Exciting Films from Thailand with English subtitles, Friday, June 4 - Wednesday, June 9, 2004
Friday, June 4
West Coast Premiere
MY GIRL (Fan Chan) (2003)
Directed by Komgrit Threewimol, Songyos Sugmakanan, Nithiwat Tharatorn, Vijja Kojew, Vithaya Thongyuyong, Adisorn Tresirikasem
Six directors—film school friends from Chulalongkorn University—collaborated to make this engaging tale of puppy love and gender difference that was a box-office smash in Thailand. Best friends since infancy, Jeap and Noinah run into pre-teen trouble when Jeap finds himself embarrassed to be seen playing house with the girls while the neighborhood boys are out racing bikes, kicking soccer balls and furiously kung fu-fighting. Bookended by a twentysomething Jeap preparing to attend Noinah’s wedding, the film is sweet but never treacly. The young actors are allowed to be natural—eloquently awkward when emotions run high, full of goofy bluster when playing—and the directors observe their stories in keen and funny detail. A bubblegum Thai song acts as the madeleine that sets Jeap’s memory in motion, and the clever integration of Thai pop throughout imbues the film with the easy charm and catchiness of a John Hughes favorite.
Producers: Jira Maligool, Yongyoot Thongkongtoon, Prasert Wiwattananonpong. Screenwriters: Aumaraporn Paindinthong, Komgrit T., Songyos S., Nithiwat T., Vijja K., Vithaya T. Cinematographer: Songyos S. Editor: Nithiwat T. With: Chalee Triart, Chawin Chitsomboon, Focus Jeerakul, Wongsakorn Rasameetat. 35mm, in Thai with English subtitles, 111 min.
*Audience Q & A with producer Prasert Wiwattananonpong!
All films screen at the James Bridges Theater in Melnitz Hall, located on the northeast corner of the UCLA campus, near the intersection of Sunset Boulevard and Hilgard Avenue.
Tickets are available at the theater one hour before showtime. Admission is $7 general, $5 students, seniors and UCLA Alumni Association members with ID. Kids’ Flicks general admission is $5.
NOTE: Advance tickets for all programs are available for $8 at www.cinema.ucla.edu.
INFO: www.cinema.ucla.edu / 310.206.FILM.
From Lonely Planet backpacking paradise to the Patpong nightlife, Thailand conjures up a panoply of images in the Western imagination. On our theater screens, it has provided the exotic backdrop for both secret agent derring-do (the James Bond of THE MAN WITH THE GOLDEN GUN and TOMORROW NEVER DIES) and pothead misadventure (Leonardo DiCaprio in THE BEACH). It has repeatedly doubled as its Southeast Asian neighbors Cambodia and Vietnam in Anglo-American revisitings of Indochinese wartime traumas (THE KILLING FIELDS; GOOD MORNING, VIETNAM; CASUALTIES OF WAR). What Thailand didn’t have until fairly recently was farang (foreign) cognizance of its indigenous cinema.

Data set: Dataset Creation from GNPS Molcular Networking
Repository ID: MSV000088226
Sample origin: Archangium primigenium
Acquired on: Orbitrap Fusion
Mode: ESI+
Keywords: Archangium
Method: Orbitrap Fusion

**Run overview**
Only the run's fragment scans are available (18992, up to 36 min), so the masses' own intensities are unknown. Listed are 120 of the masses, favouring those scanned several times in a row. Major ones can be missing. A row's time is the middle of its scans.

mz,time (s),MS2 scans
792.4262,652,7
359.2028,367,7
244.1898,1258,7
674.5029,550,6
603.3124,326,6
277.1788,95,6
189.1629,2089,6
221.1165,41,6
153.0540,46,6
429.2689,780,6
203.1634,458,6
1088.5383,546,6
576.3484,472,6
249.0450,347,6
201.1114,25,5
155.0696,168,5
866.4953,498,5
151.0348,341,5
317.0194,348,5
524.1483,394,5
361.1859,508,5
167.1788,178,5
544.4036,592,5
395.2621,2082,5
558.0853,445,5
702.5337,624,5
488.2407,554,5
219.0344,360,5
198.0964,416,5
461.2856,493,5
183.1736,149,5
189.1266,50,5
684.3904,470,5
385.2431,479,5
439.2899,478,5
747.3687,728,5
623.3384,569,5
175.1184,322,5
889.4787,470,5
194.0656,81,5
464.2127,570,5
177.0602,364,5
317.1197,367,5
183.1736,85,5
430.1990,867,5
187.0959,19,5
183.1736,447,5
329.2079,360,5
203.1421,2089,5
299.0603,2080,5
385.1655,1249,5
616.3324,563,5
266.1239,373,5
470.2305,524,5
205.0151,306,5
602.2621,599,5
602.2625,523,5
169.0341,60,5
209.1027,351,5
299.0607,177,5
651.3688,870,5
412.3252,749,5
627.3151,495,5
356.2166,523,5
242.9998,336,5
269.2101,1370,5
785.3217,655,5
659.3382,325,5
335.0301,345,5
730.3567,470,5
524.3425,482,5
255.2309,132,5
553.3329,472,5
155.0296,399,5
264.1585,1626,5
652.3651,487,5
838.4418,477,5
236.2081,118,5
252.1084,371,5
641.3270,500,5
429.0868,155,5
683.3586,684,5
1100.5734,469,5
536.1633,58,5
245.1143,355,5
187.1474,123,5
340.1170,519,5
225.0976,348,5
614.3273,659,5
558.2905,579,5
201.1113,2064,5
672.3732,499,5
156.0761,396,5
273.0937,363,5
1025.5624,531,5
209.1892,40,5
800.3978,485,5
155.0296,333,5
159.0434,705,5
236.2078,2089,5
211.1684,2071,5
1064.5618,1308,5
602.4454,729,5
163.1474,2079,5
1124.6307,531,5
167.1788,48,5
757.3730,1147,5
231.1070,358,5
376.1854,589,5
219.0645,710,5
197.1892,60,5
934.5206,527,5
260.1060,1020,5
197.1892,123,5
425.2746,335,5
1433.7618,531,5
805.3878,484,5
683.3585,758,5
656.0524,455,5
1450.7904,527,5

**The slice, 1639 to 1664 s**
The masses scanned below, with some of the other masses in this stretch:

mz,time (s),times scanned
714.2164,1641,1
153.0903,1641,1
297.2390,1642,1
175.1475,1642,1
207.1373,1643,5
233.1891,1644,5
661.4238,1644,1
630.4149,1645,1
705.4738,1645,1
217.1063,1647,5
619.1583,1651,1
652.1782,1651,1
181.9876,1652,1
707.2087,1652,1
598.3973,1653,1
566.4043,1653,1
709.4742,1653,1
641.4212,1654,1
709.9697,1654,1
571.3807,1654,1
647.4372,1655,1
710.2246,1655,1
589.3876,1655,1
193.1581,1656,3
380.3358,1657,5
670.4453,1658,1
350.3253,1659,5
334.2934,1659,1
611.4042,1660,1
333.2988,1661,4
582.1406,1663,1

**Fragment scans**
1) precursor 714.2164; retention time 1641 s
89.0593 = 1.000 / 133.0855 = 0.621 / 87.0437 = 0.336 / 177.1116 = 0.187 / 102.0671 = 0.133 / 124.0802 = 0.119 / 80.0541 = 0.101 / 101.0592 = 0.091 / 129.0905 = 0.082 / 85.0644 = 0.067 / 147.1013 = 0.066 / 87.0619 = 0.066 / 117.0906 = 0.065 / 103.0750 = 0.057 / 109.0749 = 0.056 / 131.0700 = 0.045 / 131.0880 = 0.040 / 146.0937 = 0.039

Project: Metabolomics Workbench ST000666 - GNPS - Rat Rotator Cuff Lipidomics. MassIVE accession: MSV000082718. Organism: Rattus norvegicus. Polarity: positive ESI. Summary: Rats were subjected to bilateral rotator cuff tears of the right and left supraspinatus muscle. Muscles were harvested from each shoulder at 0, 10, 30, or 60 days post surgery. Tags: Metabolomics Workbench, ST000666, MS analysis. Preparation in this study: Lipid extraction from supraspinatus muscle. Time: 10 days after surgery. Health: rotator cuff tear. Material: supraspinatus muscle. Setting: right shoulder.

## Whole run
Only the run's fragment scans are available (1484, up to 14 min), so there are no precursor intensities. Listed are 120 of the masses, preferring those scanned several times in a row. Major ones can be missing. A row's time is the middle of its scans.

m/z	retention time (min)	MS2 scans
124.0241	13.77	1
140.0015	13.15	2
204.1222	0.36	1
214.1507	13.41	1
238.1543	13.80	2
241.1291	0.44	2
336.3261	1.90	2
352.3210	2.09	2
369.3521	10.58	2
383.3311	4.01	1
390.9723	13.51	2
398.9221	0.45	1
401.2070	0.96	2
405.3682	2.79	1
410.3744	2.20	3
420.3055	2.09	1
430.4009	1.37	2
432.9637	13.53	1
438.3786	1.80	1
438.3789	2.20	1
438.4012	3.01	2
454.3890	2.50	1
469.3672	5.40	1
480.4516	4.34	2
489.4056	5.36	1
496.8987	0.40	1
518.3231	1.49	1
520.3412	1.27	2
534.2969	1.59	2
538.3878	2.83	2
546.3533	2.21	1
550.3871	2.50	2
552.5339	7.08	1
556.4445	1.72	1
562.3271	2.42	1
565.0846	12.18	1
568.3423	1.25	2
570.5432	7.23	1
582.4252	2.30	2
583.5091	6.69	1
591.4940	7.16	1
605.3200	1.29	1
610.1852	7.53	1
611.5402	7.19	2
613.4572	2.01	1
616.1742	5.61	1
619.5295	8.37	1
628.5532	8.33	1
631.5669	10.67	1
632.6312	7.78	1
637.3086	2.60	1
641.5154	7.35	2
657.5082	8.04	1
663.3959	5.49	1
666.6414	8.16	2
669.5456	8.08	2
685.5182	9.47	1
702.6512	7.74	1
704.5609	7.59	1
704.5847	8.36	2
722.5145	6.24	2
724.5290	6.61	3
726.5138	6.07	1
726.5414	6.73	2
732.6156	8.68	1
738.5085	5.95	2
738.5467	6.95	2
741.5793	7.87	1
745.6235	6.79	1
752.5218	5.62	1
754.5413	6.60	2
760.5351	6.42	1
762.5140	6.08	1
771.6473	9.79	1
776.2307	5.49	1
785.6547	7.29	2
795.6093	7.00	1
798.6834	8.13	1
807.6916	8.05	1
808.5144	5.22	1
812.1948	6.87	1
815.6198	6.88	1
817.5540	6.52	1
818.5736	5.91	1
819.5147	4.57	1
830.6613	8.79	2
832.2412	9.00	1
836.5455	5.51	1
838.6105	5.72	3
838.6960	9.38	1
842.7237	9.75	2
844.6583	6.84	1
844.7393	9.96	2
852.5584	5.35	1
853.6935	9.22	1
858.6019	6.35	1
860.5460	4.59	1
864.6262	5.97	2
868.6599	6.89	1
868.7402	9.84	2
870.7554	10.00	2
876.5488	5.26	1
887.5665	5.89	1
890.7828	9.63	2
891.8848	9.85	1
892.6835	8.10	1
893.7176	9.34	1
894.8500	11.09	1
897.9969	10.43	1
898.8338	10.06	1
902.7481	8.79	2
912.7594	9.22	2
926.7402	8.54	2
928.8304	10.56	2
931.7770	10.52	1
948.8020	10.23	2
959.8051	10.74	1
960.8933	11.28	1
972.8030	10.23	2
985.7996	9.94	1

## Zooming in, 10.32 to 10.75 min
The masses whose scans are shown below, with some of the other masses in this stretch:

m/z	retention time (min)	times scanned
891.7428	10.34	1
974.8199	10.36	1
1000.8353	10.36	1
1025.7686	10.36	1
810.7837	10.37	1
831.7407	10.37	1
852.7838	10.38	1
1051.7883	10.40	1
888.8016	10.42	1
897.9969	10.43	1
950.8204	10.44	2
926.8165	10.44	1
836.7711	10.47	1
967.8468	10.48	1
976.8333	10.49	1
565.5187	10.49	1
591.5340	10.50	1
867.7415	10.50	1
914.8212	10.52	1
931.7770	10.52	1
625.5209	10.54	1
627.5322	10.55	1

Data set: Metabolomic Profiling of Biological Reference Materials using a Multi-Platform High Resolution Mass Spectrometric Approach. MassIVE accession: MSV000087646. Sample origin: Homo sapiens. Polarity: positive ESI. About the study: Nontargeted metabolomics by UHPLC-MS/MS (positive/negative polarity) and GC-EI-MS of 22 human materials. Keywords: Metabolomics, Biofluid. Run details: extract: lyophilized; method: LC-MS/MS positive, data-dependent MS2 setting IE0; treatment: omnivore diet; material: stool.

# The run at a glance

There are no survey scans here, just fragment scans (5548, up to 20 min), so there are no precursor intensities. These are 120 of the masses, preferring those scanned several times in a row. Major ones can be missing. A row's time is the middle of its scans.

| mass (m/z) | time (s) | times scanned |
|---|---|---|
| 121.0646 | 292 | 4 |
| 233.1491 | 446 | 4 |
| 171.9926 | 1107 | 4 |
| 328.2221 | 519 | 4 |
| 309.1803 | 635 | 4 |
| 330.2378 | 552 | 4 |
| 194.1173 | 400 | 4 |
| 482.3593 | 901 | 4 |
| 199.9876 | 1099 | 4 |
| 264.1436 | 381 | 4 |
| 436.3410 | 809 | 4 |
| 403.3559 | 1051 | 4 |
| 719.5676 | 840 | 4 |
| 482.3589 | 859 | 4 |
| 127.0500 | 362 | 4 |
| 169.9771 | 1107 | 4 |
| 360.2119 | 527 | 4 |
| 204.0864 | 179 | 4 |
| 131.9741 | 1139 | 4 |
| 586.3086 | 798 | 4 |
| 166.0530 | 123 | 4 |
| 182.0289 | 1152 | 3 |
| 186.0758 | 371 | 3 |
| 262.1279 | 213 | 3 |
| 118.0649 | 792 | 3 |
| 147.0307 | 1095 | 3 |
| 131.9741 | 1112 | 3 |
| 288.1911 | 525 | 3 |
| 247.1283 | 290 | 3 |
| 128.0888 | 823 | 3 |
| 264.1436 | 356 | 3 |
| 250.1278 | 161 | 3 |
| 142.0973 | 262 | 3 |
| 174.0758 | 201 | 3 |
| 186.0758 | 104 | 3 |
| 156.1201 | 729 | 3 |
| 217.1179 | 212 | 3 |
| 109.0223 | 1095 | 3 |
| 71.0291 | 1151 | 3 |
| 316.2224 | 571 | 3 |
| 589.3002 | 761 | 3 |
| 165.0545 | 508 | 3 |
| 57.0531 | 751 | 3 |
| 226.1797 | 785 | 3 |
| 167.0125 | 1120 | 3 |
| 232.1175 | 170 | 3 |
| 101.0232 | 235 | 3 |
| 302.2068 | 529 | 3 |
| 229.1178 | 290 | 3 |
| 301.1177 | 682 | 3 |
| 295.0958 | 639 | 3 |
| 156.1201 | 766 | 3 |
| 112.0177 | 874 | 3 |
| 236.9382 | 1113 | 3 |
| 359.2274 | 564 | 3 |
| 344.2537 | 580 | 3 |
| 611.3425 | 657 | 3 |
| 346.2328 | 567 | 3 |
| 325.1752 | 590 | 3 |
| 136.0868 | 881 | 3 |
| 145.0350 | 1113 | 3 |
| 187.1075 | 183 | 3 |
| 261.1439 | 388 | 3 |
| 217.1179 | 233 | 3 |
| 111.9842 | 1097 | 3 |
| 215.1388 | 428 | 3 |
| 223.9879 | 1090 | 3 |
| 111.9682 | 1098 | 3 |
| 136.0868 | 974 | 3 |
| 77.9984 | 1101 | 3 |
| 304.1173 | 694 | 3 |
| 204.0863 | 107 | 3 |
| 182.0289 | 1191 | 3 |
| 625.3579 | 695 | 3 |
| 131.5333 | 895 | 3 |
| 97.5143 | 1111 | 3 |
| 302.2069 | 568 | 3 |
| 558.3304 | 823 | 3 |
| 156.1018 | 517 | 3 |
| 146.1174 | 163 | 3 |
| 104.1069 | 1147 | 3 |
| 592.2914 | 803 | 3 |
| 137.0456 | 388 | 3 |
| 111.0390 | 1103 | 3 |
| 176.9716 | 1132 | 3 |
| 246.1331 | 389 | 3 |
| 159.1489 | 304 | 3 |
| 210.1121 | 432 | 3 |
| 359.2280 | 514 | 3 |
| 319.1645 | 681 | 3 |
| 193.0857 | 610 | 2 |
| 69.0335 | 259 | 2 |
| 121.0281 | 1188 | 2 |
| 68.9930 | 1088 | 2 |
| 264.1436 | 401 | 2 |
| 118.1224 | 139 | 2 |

Fortunately, perceptions are changing as Bangkok has emerged as the locus of the latest Asian film renaissance to win local audiences along with critical accolades at film festivals worldwide. This “City of Angels,” as the Thai capital is also known to its 9 million-plus denizens, is where Thailand’s film culture is centered. The new generation of Thai filmmakers—many of whom moved to feature filmmaking from music videos and advertising, and whose exuberant intensity and fresh takes on genre have revivified well-worn commercial formulae—is concentrated in Bangkok. Here as well are the studios and financiers behind the country’s recent moviemaking and cineplex-building boomlet.
Like the other “City of Angels” across the Pacific, Bangkok’s bustling metropolis has given its own noir bite to film depictions of its urban underbelly. On these mean streets, even the loner anti-heroes of THE TESSERACT and BANGKOK DANGEROUS—films replete with the rapid-fire editing favored by the Bangkok-based/Hong Kong-born Oxide and Danny Pang—can’t go far without bumping up against the real-life congestion of the city. (Witness as well the climactic traffic jam in the brothers’ tale of spirit haunting, THE EYE.) Director Pen-ek Ratanaruang, on the other hand, gives overcrowding a whole new meaning in his drolly perverse crime caper-meets-bedroom farce, 6IXTYNIN9.
MY GIRL and BEAUTIFUL BOXER affirm contemporary Thai cinema’s tolerant view of gender difference and transgendered identity. The former’s humorous telling of how a young boy learns how not to be a girl proved a huge hit with Thai moviegoers last year. BEAUTIFUL BOXER meanwhile remolds the kratoey (transvestite), a popular comic figure on Thai TV and movies, into an unambiguously dramatic character. A landmark film whose 1999 release signaled the beginning of the current renaissance, NANG NAK offers another of the country’s cinematic staples, the scary ghost story that is actually a Buddhist fable.
Finally, the widely acclaimed first and second features by Thailand’s leading independent filmmaker Apichatpong Weerasethakul meander from the alleyways of Bangkok to the idyllic countryside bordering Burma. MYSTERIOUS OBJECT AT NOON is a spellbinding experiment in narrative structure and form, while BLISSFULLY YOURS deftly parlays the passing of the hours one sunny afternoon into an exquisite meditation on the existential truism of our times—the dwelling across boundaries, nationalities, cultures and, yes, artistic practices.
Cost: Advance tickets are $8. They are $7 and $5 (students) at the door if available.
Parking is available adjacent to the James Bridges Theater in Lot 3 for $7; there is free parking on Loring Ave. after 6:00 p.m. daily.
Sponsor(s): Film and Television Archive, Royal Thai Consulate General of Los Angeles